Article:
Winston S. Churchill famously stated, "Democracy is the worst form of government, except for all the others that have been tried."
Democracy works smoothly when there is broad agreement on issues. When a controversial matter arises that splits an electorate, anger and suspicion may intensify the supporters of opposing positions, and government may grind to a halt. Aggressive campaigns on social media can exaggerate benefits and dangers of any pending legislation.
This is the dilemma facing the United Kingdom over the matter of secession from the European Union.
In a 1946 speech, Mr. Churchill called for the creation of "a kind of United States of Europe." His words inspired a series of multinational treaties. A 1951 treaty created a six-nation European Coal and Steel Community to coordinate and regulate heavy industry in the member countries. Six years later, this morphed into the European Economic Community with broader powers to abolish tariffs and regulate atomic energy. Member nations accepted the UK as a member of EEC in 1973. A 1975 UK referendum showed strong support for membership.
The Treaty of European Union, signed by member nations in 1992, shaped the present-day EU. The treaty removed passport checks at borders, facilitated free flow of goods and services among member states, and laid the groundwork for common policies about foreign affairs, immigration, security and legal issues. A European Parliament, with membership based on population, established policy and ruled on disagreements among member states.
In 1998, the EU established the European Central Bank. The Euro, deigned to serve as a common currency, came into circulation in 2002. The UK chose to maintain the pound sterling as its currency.
Currently, 28 nations with a combined population of more than 500 million people belong to the EU. Nineteen member states use the Euro as a common currency. In 2018, the EU, representing 7% of the world's population, generated almost 29% of the world's Gross Domestic Product.
Critics of UK membership in the EU contend that the UK contributes far more to the EU than it derives in benefits. They further argue that EU policies created a flood of immigrants into the UK.
Following election of a new UK Parliament in 2015, Prime Minister David Cameron called for a referendum in May 2016 on the UK's continuing membership in the EU, a position that he strongly backed. About 71% of eligible voters turned out. Almost 52% voted to leave the EU. Voters in metropolitan London, Scotland and Northern Ireland strongly supported continued EU membership.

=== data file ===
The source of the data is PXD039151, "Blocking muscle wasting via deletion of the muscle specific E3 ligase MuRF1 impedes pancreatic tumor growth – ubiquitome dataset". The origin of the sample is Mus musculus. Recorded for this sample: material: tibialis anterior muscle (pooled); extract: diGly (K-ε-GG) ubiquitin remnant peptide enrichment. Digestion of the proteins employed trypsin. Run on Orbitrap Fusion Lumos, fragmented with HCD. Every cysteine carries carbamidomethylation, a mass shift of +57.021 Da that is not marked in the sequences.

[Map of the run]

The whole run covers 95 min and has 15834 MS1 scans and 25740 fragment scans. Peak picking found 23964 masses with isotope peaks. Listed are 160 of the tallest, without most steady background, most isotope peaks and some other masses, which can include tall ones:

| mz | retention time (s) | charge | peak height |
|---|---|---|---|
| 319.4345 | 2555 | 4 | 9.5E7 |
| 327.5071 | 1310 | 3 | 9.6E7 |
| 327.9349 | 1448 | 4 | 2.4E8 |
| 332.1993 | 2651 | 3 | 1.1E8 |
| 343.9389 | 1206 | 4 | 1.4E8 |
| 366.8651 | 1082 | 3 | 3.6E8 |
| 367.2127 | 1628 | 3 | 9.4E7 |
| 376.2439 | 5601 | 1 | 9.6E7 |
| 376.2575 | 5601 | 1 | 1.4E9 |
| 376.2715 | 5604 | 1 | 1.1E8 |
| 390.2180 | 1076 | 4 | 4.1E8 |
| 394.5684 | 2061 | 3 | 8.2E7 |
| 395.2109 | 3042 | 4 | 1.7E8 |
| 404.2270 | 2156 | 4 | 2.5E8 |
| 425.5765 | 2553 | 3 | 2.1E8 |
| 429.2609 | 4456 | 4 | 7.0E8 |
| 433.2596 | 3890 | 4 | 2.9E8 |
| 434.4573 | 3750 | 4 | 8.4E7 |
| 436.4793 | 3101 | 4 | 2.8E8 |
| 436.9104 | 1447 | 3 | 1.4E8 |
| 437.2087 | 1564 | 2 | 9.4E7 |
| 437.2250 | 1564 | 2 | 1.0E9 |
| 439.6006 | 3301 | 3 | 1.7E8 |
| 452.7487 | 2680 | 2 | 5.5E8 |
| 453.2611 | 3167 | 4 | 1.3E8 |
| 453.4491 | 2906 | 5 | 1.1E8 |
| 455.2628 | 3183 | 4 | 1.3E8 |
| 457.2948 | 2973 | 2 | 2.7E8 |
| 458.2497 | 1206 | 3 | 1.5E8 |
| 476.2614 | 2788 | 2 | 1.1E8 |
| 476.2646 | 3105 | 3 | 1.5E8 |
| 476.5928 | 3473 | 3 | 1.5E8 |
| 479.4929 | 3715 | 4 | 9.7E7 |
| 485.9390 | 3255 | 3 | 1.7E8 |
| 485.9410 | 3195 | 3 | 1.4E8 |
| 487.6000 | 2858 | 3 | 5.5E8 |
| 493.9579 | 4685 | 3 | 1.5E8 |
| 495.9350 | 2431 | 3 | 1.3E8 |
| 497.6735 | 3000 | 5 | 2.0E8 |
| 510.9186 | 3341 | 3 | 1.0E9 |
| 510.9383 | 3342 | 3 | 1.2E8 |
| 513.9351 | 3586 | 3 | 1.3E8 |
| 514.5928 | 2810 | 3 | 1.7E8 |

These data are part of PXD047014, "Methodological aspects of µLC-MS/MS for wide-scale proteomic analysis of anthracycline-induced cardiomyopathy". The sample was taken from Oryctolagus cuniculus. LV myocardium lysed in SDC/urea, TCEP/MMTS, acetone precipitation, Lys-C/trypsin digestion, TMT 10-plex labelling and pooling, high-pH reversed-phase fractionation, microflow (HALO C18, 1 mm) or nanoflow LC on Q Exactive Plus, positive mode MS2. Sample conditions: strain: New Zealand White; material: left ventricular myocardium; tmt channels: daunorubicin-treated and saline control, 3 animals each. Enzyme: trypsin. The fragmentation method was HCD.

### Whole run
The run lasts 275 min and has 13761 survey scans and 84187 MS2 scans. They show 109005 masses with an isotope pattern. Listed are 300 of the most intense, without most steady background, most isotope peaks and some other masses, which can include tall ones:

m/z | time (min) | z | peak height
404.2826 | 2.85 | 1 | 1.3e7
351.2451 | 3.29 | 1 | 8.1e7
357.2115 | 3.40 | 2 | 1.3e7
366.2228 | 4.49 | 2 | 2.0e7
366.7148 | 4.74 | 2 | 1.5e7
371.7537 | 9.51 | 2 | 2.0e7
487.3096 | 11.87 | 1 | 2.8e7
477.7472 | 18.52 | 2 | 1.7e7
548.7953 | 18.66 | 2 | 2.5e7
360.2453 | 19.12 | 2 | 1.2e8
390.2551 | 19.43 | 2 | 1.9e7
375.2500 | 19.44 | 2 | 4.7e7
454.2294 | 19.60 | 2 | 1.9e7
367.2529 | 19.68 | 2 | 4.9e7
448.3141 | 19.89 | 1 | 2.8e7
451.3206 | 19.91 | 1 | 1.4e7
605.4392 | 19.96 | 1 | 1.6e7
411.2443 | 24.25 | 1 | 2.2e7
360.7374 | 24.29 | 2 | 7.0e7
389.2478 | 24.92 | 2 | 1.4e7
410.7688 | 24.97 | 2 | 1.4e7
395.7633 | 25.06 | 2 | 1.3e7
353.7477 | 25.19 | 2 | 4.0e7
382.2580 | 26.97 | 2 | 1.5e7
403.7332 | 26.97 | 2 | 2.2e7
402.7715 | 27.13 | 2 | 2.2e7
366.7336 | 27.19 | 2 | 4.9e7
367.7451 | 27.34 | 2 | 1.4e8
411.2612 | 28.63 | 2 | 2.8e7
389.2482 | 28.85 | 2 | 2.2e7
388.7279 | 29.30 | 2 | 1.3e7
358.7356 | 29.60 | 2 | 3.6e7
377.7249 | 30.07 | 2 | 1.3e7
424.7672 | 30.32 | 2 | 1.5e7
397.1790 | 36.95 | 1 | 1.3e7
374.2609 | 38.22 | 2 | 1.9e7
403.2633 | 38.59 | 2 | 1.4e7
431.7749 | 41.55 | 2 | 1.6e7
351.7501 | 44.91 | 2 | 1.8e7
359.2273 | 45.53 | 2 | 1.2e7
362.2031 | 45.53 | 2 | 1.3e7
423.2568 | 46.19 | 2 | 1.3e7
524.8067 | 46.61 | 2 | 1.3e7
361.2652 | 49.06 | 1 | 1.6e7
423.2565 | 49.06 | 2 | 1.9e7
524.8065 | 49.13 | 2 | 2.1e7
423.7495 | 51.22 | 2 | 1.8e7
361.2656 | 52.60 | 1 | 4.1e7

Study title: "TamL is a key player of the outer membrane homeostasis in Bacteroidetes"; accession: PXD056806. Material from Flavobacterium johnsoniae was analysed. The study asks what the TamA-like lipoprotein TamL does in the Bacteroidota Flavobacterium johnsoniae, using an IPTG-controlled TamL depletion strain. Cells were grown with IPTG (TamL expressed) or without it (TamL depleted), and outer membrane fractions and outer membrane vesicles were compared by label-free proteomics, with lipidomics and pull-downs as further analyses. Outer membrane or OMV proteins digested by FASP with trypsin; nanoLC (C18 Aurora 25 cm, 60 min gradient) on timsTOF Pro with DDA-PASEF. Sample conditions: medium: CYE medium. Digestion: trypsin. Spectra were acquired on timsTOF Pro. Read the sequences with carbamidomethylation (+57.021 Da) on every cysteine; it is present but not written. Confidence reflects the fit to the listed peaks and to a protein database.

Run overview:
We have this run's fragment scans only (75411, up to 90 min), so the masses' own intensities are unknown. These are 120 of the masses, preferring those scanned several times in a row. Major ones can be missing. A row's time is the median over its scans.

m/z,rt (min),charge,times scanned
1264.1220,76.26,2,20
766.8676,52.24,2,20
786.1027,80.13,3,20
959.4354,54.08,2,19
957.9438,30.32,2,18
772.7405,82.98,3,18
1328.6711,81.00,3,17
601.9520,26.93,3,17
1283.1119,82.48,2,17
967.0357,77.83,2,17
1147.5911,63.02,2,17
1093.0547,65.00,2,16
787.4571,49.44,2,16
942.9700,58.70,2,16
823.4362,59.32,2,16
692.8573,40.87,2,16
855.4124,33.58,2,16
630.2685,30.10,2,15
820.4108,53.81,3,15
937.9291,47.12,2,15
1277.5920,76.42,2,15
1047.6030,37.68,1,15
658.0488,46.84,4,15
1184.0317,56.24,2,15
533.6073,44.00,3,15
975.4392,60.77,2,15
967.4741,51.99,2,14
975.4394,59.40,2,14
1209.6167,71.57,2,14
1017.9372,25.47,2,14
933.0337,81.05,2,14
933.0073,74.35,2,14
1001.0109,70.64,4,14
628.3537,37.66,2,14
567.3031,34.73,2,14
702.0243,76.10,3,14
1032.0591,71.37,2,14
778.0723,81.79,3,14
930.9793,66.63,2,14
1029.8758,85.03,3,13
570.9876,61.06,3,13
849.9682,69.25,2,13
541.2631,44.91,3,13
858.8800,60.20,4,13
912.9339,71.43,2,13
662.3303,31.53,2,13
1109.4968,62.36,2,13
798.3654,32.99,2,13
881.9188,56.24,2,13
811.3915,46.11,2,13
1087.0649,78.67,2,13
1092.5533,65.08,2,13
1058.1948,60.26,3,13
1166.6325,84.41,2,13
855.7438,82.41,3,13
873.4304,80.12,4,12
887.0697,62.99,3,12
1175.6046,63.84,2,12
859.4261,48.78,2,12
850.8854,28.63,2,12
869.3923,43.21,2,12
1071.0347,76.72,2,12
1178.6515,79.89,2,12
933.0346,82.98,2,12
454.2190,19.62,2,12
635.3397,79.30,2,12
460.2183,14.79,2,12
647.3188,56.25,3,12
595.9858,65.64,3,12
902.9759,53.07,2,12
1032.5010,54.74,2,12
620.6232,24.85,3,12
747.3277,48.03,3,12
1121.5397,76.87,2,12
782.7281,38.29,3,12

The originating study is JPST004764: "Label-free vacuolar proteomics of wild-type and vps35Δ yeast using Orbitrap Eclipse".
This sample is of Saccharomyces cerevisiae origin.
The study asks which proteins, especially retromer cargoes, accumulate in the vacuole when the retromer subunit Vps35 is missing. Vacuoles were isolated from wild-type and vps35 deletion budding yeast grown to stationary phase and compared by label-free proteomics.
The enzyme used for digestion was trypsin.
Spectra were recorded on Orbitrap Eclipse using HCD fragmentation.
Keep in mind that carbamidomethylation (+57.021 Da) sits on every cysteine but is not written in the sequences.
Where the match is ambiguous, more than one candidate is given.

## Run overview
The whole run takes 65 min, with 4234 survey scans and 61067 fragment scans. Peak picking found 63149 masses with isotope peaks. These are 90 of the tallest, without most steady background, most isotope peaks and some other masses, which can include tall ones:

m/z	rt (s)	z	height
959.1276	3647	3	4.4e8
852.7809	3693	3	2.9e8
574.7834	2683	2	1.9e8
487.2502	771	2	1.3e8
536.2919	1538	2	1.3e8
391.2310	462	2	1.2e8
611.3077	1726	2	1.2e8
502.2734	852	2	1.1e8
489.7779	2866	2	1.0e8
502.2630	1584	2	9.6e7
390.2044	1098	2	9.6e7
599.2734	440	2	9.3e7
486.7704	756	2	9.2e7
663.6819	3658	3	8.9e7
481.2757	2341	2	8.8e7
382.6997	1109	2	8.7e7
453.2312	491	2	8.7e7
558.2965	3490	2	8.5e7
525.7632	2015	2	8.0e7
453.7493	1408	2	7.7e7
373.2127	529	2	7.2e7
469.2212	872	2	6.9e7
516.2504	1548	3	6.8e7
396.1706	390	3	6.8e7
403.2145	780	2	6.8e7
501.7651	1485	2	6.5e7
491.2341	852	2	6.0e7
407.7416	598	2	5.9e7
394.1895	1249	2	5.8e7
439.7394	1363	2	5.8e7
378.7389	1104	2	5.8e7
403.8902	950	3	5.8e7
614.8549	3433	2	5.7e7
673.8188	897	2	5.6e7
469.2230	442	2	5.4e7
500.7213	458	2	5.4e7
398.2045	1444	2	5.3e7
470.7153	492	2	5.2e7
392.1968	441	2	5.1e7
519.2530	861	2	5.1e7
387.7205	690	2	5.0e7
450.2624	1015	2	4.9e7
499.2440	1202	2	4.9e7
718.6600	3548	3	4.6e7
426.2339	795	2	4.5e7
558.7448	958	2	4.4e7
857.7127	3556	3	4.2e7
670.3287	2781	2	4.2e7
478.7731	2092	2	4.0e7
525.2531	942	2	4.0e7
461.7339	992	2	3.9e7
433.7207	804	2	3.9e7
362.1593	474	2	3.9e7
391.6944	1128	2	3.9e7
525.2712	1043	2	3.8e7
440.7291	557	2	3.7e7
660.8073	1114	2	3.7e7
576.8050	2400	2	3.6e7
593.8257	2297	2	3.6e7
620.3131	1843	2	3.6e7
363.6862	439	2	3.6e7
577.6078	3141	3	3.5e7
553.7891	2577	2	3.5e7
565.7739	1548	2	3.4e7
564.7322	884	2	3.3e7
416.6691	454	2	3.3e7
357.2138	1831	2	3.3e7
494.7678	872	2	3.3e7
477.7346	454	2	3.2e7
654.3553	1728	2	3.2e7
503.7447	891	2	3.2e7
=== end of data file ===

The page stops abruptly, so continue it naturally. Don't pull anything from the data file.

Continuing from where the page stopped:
March 31, 2019, was set as the date for the UK's formal withdrawal — termed "Brexit" — from the EU. Negotiations earlier this year led to an extension of this deadline to Oct 31.
Following the referendum, Cameron resigned as prime minister; Teresa May succeeded him. In the ensuing three years, Parliament has been unable to agree on terms for Brexit. The majority Conservative Party is fragmented. One faction favors a "hard" Brexit—severing of all ties with the EU. An equally determined faction seeks a negotiated Brexit that would allow UK membership in a free-trade union. The Labor party is split. A new Brexit party gains strength. Brexit opponents demand a second referendum on EU membership, contending that the consequences of withdrawal were not spelled out at the time of the 2016 vote.
The Conservative Party does not have to face a national election until 2022. After failing to gain approval for a negotiated Brexit, May announced her resignation effective June 7. The Conservative Party will elect her successor. A dozen or so candidates seek the job, some vowing support for a hard Brexit, others stating that this would lead to an economic and political disaster. UK democracy is caught in a perfect gridlock with no clear way forward and threats that the UK itself may not survive.
Compromise is crucial to the functioning of a democracy. Extreme positions on policy and the demonizing of one's opponents lead to fragmentation of political parties, anger and distrust of the institutions of government. The UK's dire predicament is a warning for the U.S. as we face our own complex, deeply divisive controversies.
Contact Clif Cleaveland at email@example.com.